this represents a precautionary business judgment by SCJ that even though they believe that regulators’ judgments are on their side in terms of continued use of phthalates, the better competitive position to adopt is to side with their consumers lacking faith in regulators’ judgment and to make a focused effort with their supply chain to eliminate chemicals of concern. So rather than taking the position so many other companies have taken—“the regulators say our products and chemicals are safe” or “we are in compliance with all applicable rules and regulations”—SCJ is acknowledging that such positions are no longer adequate for consumer-facing manufacturers and retailers.

Two final thoughts. First, this issue isn’t going away. Just last week, Rich told me, a group called the Campaign for Safe Cosmetics released a report showing that that toiletry products for children contain formaldehyde. And The Walt Disney Co. released a healthy cleaning policy saying that it would take a “precautionary” approach to reducing its chemical use.

Finally, anyone who knows SC Johnson and Fisk Johnson won’t be surprised see them leading the way on an environmental issue. Back in the 1970s, SCJ took CFCs out of their products before they were banned. And at last year’s Brainstorm Green conference about business and the environment), Fisk spoke eloquently about how the company has been trying to avoid using coal-fired electricity in its manufacturing plants, turning instead to methane from a nearby landfill and wind power. I’m really pleased that Fisk will speaking again this year at Brainstorm Green.

Brainstorm Green 2009

Not long ago, Big Business and environmental activists were sworn enemies. No more. Today, companies and NGOs come together to work creatively around a variety of issues—from climate change to recycling to protecting the Amazon, from cleaning up dirty businesses like gold mining and to “greening” professional sports. One place they literally come together is at Brainstorm Green, FORTUNE’s conference about business and the environment, which will be back on Earth Day, 2009.

Helping to create Brainstorm Green was a highlight of my 12 years at FORTUNE, and I’m pleased that I’ll be back this year, co-chairing the event with my colleague Brian Dumaine, FORTUNE’s global editor. The program for this year’s Brainstorm Green is still a work in progress, but a group of us got a draft agenda down on paper last week and I’m confident that it will again be a lively, exciting, information-packed event. The theme, once again, will be: How can business help solve the world’s biggest environmental problems?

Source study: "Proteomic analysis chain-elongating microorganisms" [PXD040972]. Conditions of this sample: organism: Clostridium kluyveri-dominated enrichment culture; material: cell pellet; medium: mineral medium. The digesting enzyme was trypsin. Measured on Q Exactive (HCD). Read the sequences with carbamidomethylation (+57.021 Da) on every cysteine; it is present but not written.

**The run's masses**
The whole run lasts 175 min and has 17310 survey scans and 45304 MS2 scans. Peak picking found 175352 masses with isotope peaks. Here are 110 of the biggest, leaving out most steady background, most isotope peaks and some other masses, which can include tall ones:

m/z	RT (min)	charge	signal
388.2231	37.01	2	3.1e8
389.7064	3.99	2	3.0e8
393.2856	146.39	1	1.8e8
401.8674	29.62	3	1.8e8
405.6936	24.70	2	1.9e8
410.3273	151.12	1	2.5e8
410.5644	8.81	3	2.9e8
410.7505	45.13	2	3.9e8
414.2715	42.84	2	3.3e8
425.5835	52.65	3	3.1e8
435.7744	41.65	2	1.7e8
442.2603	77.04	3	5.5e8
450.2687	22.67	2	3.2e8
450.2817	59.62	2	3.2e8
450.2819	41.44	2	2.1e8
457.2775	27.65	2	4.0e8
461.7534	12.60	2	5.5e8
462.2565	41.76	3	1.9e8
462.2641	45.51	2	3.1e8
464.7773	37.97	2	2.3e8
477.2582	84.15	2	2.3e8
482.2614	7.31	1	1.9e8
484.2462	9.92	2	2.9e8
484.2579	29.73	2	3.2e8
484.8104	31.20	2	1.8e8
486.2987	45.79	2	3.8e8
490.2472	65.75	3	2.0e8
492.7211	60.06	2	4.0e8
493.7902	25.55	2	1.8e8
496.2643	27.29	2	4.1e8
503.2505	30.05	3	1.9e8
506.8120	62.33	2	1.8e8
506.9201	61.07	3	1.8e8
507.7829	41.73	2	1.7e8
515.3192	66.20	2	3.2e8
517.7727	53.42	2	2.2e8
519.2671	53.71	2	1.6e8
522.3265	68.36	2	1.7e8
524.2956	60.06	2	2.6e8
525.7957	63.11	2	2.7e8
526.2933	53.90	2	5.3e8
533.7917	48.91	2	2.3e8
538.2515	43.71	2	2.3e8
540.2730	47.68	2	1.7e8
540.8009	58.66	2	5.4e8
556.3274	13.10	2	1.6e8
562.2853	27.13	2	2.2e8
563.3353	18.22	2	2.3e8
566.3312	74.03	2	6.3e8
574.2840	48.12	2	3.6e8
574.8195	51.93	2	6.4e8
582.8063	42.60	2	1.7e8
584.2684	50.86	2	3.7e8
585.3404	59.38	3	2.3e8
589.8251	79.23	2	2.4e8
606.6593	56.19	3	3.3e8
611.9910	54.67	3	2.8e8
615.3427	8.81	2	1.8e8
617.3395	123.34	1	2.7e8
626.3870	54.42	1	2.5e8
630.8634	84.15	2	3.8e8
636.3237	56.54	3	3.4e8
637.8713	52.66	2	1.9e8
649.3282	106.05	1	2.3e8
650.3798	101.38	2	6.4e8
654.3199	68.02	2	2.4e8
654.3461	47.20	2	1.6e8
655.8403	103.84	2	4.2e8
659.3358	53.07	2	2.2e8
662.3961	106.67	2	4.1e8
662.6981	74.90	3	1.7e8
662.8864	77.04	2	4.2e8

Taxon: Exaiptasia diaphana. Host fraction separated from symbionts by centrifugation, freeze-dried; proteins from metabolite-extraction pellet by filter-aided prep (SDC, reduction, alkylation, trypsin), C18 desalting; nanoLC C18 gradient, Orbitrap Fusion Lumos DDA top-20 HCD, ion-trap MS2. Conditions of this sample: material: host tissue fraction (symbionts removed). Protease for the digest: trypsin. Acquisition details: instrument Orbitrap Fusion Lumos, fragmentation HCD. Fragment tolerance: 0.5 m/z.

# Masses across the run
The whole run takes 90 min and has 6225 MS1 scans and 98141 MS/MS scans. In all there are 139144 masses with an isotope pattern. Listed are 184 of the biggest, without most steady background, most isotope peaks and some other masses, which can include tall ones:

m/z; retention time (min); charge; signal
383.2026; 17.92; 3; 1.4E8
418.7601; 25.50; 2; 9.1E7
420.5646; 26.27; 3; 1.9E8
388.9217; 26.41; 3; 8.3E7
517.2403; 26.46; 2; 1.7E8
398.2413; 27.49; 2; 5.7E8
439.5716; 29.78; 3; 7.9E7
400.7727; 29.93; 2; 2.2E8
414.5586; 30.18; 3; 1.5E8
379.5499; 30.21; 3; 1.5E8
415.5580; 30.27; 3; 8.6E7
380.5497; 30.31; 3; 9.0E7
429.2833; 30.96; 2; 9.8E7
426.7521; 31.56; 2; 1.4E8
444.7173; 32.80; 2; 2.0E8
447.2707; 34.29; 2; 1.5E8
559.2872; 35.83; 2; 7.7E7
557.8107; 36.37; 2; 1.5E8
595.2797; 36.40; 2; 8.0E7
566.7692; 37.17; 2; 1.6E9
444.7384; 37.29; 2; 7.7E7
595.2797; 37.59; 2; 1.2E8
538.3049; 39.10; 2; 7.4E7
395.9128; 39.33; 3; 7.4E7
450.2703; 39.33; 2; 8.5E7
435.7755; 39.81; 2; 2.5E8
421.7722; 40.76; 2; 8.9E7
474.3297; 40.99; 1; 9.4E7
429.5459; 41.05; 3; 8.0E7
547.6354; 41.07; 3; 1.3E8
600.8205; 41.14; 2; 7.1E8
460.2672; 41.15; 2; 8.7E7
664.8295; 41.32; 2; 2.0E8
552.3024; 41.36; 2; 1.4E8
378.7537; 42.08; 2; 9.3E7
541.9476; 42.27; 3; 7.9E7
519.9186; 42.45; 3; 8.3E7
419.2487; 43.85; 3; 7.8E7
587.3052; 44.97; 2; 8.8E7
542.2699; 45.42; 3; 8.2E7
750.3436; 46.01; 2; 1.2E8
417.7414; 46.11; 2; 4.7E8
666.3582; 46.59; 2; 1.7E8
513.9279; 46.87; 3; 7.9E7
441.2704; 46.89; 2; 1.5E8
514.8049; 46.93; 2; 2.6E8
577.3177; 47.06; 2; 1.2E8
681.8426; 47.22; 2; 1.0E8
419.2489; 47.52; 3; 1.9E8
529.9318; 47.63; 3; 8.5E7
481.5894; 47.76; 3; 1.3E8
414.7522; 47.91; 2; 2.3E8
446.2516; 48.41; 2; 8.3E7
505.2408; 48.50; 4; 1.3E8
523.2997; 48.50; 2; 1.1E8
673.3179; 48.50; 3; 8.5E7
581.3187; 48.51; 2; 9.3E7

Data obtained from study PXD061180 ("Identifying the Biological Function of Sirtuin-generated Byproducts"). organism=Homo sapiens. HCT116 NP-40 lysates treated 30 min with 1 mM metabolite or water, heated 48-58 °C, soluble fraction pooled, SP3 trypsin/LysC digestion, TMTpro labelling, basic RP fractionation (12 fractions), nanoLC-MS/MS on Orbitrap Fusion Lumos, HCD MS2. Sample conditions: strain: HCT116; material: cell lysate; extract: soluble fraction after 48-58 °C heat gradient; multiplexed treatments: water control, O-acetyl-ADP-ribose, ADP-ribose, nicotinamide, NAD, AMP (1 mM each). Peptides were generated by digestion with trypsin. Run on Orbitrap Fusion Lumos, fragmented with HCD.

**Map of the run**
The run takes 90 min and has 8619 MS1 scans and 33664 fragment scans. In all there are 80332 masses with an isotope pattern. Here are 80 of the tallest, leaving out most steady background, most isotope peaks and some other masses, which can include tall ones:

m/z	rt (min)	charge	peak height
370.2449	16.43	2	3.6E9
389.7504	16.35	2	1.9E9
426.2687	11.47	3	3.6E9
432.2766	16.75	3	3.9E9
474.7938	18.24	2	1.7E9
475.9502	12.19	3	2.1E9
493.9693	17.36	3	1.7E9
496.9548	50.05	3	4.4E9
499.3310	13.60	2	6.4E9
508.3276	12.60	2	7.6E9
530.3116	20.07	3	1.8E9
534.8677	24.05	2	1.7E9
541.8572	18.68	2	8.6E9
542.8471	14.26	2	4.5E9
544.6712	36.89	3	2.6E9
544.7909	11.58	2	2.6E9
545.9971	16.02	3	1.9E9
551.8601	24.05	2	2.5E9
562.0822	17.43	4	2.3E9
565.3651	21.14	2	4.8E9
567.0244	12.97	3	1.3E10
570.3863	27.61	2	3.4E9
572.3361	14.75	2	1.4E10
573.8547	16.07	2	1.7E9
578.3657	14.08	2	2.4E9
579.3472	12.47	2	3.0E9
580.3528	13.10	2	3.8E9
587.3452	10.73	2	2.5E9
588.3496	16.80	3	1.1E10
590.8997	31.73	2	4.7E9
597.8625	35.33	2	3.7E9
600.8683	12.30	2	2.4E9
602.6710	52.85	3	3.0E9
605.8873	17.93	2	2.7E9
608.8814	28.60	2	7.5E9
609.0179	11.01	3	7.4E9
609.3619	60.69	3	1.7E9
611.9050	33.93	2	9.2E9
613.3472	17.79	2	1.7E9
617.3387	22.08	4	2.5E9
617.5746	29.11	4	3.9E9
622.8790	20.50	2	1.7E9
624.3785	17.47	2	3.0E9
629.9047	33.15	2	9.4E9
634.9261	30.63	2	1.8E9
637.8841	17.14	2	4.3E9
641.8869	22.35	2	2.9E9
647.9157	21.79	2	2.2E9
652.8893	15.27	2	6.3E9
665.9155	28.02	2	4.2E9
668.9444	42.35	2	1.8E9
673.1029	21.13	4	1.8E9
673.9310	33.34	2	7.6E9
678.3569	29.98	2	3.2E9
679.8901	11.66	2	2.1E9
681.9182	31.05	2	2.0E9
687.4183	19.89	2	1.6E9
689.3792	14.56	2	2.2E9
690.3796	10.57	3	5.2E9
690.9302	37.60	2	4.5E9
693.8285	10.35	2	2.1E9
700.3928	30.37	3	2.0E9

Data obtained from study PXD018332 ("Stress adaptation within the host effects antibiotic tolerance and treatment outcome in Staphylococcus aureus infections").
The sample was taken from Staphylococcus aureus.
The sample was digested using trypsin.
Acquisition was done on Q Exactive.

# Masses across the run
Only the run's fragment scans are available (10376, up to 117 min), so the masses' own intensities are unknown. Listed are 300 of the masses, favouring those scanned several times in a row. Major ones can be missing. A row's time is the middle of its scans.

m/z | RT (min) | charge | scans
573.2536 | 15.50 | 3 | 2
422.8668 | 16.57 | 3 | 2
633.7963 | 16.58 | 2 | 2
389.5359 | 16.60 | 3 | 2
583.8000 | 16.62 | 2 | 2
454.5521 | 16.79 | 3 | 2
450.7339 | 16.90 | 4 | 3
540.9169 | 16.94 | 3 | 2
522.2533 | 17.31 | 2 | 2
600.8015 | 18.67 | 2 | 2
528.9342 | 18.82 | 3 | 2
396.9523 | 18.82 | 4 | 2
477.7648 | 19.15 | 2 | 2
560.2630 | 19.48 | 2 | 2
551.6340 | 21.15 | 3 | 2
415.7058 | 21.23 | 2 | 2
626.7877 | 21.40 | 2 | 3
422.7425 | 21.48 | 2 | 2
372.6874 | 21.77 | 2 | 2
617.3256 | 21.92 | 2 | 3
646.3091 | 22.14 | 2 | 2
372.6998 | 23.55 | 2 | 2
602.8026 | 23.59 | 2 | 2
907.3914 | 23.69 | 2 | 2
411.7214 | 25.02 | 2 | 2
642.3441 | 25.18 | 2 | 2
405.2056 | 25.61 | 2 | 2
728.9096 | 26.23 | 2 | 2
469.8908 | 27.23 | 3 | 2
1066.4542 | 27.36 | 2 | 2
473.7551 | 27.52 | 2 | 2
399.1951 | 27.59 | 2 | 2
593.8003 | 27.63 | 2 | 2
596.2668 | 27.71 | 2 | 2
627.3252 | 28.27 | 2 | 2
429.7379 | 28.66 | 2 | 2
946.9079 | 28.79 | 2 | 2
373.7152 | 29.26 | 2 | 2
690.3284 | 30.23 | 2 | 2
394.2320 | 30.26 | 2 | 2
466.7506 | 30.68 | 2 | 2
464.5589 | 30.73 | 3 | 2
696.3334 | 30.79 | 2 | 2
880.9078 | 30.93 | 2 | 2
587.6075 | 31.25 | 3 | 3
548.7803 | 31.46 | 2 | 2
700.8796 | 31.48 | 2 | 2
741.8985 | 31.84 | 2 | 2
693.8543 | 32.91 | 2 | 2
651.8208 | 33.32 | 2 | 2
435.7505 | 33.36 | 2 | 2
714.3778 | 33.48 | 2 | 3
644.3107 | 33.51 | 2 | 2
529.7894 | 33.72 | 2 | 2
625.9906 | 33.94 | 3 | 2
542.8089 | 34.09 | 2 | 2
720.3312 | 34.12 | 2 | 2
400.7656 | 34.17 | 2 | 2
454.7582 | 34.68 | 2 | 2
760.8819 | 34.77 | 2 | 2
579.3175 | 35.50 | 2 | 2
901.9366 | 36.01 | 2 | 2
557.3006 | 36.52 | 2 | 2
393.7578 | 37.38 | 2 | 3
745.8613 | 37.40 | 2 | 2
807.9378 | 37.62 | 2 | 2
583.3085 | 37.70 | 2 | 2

We’ll discuss and debate climate change regulation, “clean coal,” nuclear power, electric cars, the smart grid, investing in green, renewable energy, sustainable consumption (if there is such a thing), carbon finance and too many other topics to list here.

What makes Brainstorm Green special is the diversity of the crowd. This year, we’ll again hear from many of America’s most important environmental leaders, including Fred Krupp of Environmental Defense, Glenn Prickett of Conservation International, Mark Tercek of The Nature Conservancy (who was there last year on behalf of Goldman Sachs), David Hawkins of the Natural Resources Defense Council, Mindy Lubber of Ceres and Mike Brune of Rainforest Action Network. At least two dozen CEOs of big and medium-sized companies have agreed to speak, including Shai Agassi of Better Place (the electric car company), Ray Anderson of Interface, Carl Bass of Autodesk, David Crane of NRG Energy, Jeff Hollender of Seventh Generation, Fisk Johnson of S.C. Johnson, Donald Knauss of Clorox, Mike Morris of American Electric Power, Ralph Peterson of CH2M Hill, Jim Rogers of Duke Energy and Tom Werner of SunPower.

Other companies sending speakers include Wal-Mart, McDonald’s, Coca-Cola, Goldman Sachs, Mars, Intel, Boeing, McKinsey, the private-equity firm KKR and architectural firm HOK. That list is sure to grow.

We’ll also be joined by speakers whose ideas are shaping the sustainability debate. I’m looking forward to spending time with Paul Hawken, whose books have shaped much of my own thinking about business and the environment. The dynamic Van Jones, who is profiled in the current issue of The New York by Betsy Kolbert,  will talk about green jobs. The always-inspiring Janine Benyus, who spoke last year, will be back to show us how biomimicry works in practice. My friend Joel Makower, the guru of green business and author of Strategies for the Green Economy, will return as well.

Venture capitalists from some of America’s top firms and entrepreneurs touting exciting startups will round out the group. We’re hoping to attract senior officials from the new Obama administration as well.

You can find a full list of speakers on the Brainstorm Green website. That’s also the best place to propose new speakers or to sign up for the event. (FORTUNE screens all participants.) We’ll meet in a beautiful setting—the Ritz Carlton Hotel in Laguna Niguel, CA, and I’m looking forward to seeing many of you blogreaders there.